When President Bush asked me to serve as EPA Administrator, he gave me the following charge: He said “I want you to accelerate the pace of environmental protection while maintaining our nation’s economic competitiveness.”

Let me repeat that if I may – he said “I want you to accelerate the pace of environmental protection while maintaining our nation’s economic competitiveness.”

The President’s direction makes two important points. First, by talking about the “pace” of environmental protection, he recognizes that the job of environmental protection is similar to a race. But the President also recognizes that the work of environmental protection is never completely finished, and in that sense it’s like a generational relay race, where each generation runs its lap as quickly as possible, and then hands the baton to the next generation.

The second – and perhaps more important – point of the President’s charge to me is that it is unnecessary – and perhaps unwise – to choose between the goals of environmental protection and economic growth. His charge to me clearly reflects his view that we can accomplish simultaneously both environmental protection and economic growth.

And the record of environmental protection in the United States over the past 30 years bears out the President's view. It shows that it is clearly possible to achieve both significant economic growth and an improved environment. Since the early 1970s when EPA was established, the U.S. population has grown by nearly 40 percent, our energy use has increased by almost half, and our gross domestic product has nearly tripled. Yet even with these added demands on our natural resources, emissions of major pollutants in the U.S. have decreased more than 50 percent.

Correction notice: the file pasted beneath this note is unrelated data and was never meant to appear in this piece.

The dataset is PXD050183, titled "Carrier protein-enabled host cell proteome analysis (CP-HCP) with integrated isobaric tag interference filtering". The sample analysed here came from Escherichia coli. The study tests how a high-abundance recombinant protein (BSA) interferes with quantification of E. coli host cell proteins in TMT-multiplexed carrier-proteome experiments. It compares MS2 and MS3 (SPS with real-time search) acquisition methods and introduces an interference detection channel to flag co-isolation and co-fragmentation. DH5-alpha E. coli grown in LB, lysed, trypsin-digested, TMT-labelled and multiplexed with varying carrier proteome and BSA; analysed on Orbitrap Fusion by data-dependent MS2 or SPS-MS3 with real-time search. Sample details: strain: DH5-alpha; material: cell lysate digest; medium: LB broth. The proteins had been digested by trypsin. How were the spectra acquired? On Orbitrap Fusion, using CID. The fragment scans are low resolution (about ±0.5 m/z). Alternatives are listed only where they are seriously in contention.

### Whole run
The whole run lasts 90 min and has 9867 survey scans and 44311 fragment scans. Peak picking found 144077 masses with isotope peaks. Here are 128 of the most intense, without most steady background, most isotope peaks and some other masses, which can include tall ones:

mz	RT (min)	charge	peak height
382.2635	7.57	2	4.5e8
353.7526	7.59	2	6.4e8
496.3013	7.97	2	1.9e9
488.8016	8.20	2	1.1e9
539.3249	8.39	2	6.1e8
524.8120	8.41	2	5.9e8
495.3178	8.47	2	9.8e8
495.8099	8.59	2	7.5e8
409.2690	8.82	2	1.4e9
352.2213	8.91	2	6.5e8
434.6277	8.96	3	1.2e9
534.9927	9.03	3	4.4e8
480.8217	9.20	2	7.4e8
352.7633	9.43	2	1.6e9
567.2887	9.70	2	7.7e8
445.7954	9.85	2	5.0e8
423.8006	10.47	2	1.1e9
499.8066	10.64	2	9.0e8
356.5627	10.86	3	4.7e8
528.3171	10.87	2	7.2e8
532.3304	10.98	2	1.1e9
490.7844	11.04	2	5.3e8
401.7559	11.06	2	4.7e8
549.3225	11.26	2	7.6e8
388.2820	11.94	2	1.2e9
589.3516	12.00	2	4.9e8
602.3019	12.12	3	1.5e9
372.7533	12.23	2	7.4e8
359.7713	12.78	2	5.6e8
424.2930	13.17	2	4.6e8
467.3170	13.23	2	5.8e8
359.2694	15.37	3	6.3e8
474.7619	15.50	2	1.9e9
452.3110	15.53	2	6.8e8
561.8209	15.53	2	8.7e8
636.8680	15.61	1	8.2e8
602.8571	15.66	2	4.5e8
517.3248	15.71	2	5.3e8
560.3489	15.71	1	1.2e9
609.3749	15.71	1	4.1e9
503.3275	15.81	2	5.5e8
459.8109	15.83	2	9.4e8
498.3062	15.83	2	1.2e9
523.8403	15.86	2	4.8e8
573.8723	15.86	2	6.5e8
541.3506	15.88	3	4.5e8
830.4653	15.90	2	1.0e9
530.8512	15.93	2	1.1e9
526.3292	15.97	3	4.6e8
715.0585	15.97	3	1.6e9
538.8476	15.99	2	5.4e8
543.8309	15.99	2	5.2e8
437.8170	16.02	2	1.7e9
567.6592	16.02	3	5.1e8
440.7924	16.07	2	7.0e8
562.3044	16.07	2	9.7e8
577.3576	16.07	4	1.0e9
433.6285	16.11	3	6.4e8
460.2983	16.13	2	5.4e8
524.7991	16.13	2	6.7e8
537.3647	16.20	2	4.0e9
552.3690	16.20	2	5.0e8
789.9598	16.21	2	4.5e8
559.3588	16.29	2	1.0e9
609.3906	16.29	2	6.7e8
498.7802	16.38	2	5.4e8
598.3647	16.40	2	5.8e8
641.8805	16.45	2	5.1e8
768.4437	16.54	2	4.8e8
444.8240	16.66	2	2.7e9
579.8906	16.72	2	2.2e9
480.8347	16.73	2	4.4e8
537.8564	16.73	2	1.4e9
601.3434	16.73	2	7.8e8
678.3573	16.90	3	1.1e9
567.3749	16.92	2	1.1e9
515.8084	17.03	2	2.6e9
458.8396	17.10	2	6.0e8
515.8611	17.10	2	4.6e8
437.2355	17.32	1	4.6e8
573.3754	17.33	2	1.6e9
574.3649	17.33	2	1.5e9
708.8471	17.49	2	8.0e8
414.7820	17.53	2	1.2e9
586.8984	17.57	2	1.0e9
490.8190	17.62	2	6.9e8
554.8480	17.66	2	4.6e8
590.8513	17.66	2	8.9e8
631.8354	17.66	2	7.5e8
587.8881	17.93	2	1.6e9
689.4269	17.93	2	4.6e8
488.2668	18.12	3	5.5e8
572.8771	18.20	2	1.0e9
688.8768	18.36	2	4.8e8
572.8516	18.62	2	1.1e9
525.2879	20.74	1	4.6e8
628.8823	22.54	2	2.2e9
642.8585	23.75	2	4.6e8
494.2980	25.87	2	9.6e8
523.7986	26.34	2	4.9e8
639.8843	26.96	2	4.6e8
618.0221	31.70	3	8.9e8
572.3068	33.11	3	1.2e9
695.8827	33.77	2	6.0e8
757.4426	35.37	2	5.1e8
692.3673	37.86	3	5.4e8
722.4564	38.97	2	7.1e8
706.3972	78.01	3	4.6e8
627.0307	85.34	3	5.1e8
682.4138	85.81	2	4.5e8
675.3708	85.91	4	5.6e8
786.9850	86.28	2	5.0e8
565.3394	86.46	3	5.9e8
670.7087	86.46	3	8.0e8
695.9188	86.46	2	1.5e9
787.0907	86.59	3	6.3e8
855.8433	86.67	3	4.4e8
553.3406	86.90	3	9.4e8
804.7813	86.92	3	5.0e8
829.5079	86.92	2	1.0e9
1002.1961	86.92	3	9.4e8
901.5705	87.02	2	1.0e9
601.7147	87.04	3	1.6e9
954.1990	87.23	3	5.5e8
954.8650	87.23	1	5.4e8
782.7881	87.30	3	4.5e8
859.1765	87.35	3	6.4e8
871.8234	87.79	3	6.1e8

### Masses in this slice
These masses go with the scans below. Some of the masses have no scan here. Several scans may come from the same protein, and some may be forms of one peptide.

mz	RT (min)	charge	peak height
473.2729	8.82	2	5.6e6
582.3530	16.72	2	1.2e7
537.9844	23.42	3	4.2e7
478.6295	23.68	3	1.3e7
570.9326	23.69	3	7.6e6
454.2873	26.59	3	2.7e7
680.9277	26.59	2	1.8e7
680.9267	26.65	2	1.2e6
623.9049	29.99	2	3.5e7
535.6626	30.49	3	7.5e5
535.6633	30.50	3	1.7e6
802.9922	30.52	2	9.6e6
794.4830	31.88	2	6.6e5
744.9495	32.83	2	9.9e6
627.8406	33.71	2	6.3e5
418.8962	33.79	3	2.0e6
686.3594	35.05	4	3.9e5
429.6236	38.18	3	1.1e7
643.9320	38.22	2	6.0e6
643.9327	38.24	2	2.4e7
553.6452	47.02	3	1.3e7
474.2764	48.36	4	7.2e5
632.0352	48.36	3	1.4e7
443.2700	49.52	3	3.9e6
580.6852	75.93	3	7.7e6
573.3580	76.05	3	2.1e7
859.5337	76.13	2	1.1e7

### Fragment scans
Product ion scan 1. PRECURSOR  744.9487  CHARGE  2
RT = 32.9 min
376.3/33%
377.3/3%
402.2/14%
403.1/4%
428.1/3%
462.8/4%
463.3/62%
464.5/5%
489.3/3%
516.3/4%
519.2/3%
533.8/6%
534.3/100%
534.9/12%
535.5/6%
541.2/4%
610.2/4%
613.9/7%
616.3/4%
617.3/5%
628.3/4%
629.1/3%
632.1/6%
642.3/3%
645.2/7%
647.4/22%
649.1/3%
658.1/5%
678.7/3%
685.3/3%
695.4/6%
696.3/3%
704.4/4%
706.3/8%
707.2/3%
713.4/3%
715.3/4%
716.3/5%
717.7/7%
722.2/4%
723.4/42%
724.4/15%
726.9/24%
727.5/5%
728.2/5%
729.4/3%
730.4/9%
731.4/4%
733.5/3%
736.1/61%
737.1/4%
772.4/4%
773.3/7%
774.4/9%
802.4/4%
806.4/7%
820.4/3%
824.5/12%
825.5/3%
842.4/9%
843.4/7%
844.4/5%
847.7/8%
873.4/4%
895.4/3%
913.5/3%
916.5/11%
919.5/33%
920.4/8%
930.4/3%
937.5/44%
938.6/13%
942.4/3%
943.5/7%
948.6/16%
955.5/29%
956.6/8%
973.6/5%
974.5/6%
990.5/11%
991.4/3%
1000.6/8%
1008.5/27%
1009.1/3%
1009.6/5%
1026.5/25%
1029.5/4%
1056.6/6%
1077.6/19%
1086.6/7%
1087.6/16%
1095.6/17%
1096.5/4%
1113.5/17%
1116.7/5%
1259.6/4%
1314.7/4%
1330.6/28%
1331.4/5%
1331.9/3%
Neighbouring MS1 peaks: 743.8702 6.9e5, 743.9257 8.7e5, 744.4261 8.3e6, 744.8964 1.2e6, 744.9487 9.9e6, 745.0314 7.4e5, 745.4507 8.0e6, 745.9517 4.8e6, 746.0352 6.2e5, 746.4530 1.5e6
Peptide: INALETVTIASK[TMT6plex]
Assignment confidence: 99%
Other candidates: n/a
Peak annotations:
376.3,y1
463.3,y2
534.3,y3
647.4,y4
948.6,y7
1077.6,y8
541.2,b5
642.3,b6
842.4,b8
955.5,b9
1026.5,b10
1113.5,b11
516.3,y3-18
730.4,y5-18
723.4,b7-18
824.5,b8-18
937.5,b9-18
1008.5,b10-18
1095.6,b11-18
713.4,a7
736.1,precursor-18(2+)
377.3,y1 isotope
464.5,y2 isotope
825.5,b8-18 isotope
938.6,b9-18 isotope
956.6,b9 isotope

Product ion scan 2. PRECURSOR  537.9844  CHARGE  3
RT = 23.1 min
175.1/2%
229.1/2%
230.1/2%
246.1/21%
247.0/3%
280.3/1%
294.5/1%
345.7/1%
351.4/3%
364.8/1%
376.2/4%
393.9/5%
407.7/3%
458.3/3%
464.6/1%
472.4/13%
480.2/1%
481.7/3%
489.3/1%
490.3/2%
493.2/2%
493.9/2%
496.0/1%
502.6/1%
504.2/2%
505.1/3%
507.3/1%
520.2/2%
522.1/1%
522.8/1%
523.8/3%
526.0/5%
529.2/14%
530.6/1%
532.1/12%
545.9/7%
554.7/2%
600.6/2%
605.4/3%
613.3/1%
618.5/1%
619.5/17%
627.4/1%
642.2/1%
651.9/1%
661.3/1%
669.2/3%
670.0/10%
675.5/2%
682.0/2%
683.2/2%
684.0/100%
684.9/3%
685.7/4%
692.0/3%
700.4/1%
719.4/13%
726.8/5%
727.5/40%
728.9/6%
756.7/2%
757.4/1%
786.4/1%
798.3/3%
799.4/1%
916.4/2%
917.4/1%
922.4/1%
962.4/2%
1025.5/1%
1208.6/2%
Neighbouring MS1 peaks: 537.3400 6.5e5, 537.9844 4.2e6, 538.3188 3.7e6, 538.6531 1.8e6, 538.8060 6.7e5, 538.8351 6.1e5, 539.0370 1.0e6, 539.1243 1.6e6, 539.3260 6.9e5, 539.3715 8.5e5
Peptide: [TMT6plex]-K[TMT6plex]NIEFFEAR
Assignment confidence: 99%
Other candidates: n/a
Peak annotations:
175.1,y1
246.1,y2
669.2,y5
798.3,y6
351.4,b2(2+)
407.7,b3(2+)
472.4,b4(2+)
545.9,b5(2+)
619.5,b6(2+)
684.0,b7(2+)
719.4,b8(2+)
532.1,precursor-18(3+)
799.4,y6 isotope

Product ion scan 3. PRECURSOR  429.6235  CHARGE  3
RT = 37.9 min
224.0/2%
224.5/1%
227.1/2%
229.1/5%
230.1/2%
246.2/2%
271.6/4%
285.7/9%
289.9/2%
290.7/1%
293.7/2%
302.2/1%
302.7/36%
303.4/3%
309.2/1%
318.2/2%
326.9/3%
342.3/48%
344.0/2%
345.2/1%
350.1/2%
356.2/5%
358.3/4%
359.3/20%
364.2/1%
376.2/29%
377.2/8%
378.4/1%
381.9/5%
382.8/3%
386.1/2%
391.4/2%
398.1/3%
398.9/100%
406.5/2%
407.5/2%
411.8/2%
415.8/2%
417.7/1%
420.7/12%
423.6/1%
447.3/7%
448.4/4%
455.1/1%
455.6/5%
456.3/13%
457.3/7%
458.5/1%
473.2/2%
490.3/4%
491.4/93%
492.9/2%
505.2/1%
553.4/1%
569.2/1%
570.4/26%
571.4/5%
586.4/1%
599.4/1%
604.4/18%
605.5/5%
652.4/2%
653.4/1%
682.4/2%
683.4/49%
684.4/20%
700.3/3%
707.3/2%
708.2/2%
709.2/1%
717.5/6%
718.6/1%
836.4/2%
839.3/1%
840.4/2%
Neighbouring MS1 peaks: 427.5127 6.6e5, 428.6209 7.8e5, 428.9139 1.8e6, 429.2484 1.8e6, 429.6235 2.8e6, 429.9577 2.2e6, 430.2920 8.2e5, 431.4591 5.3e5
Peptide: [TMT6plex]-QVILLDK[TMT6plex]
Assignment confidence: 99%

So how did this happen? How has the U.S. achieved a balance between environmental protection and economic growth? Our success in achieving this balance is based on a strong foundation of environmental laws and regulations, and a fair and firm enforcement. When companies know that the environmental laws have teeth, there’s a culture of compliance.

In addition, we have sought out opportunities to where we could be flexible and allow businesses to use market-based strategies to comply. This flexibility has lead to better compliance in the U.S. and has sparked companies to see business advantages to going beyond compliance.

Let me explain.

The U.S. Environmental Protection Agency was created in 1970, by President Nixon, in response to a strong public outcry over egregious environment conditions. Air pollution was so bad in some cities, that businessmen were forced to change their white shirts twice a day. And a river in our state of Ohio was so polluted with fuel oil and other chemicals that it actually caught fire and burned for days.

These and other environmental problems prompted the United States Congress to enact a number of landmark statutes in the 1970s, including the Clean Air Act, the Clean Water Act, and the Safe Drinking Water Act. Each of these statutes required EPA to establish rigorous Federal standards and gave states the authority to enforce those standards. But if a State didn’t take action against an alleged polluter, the Federal government was authorized to step in and enforce the law.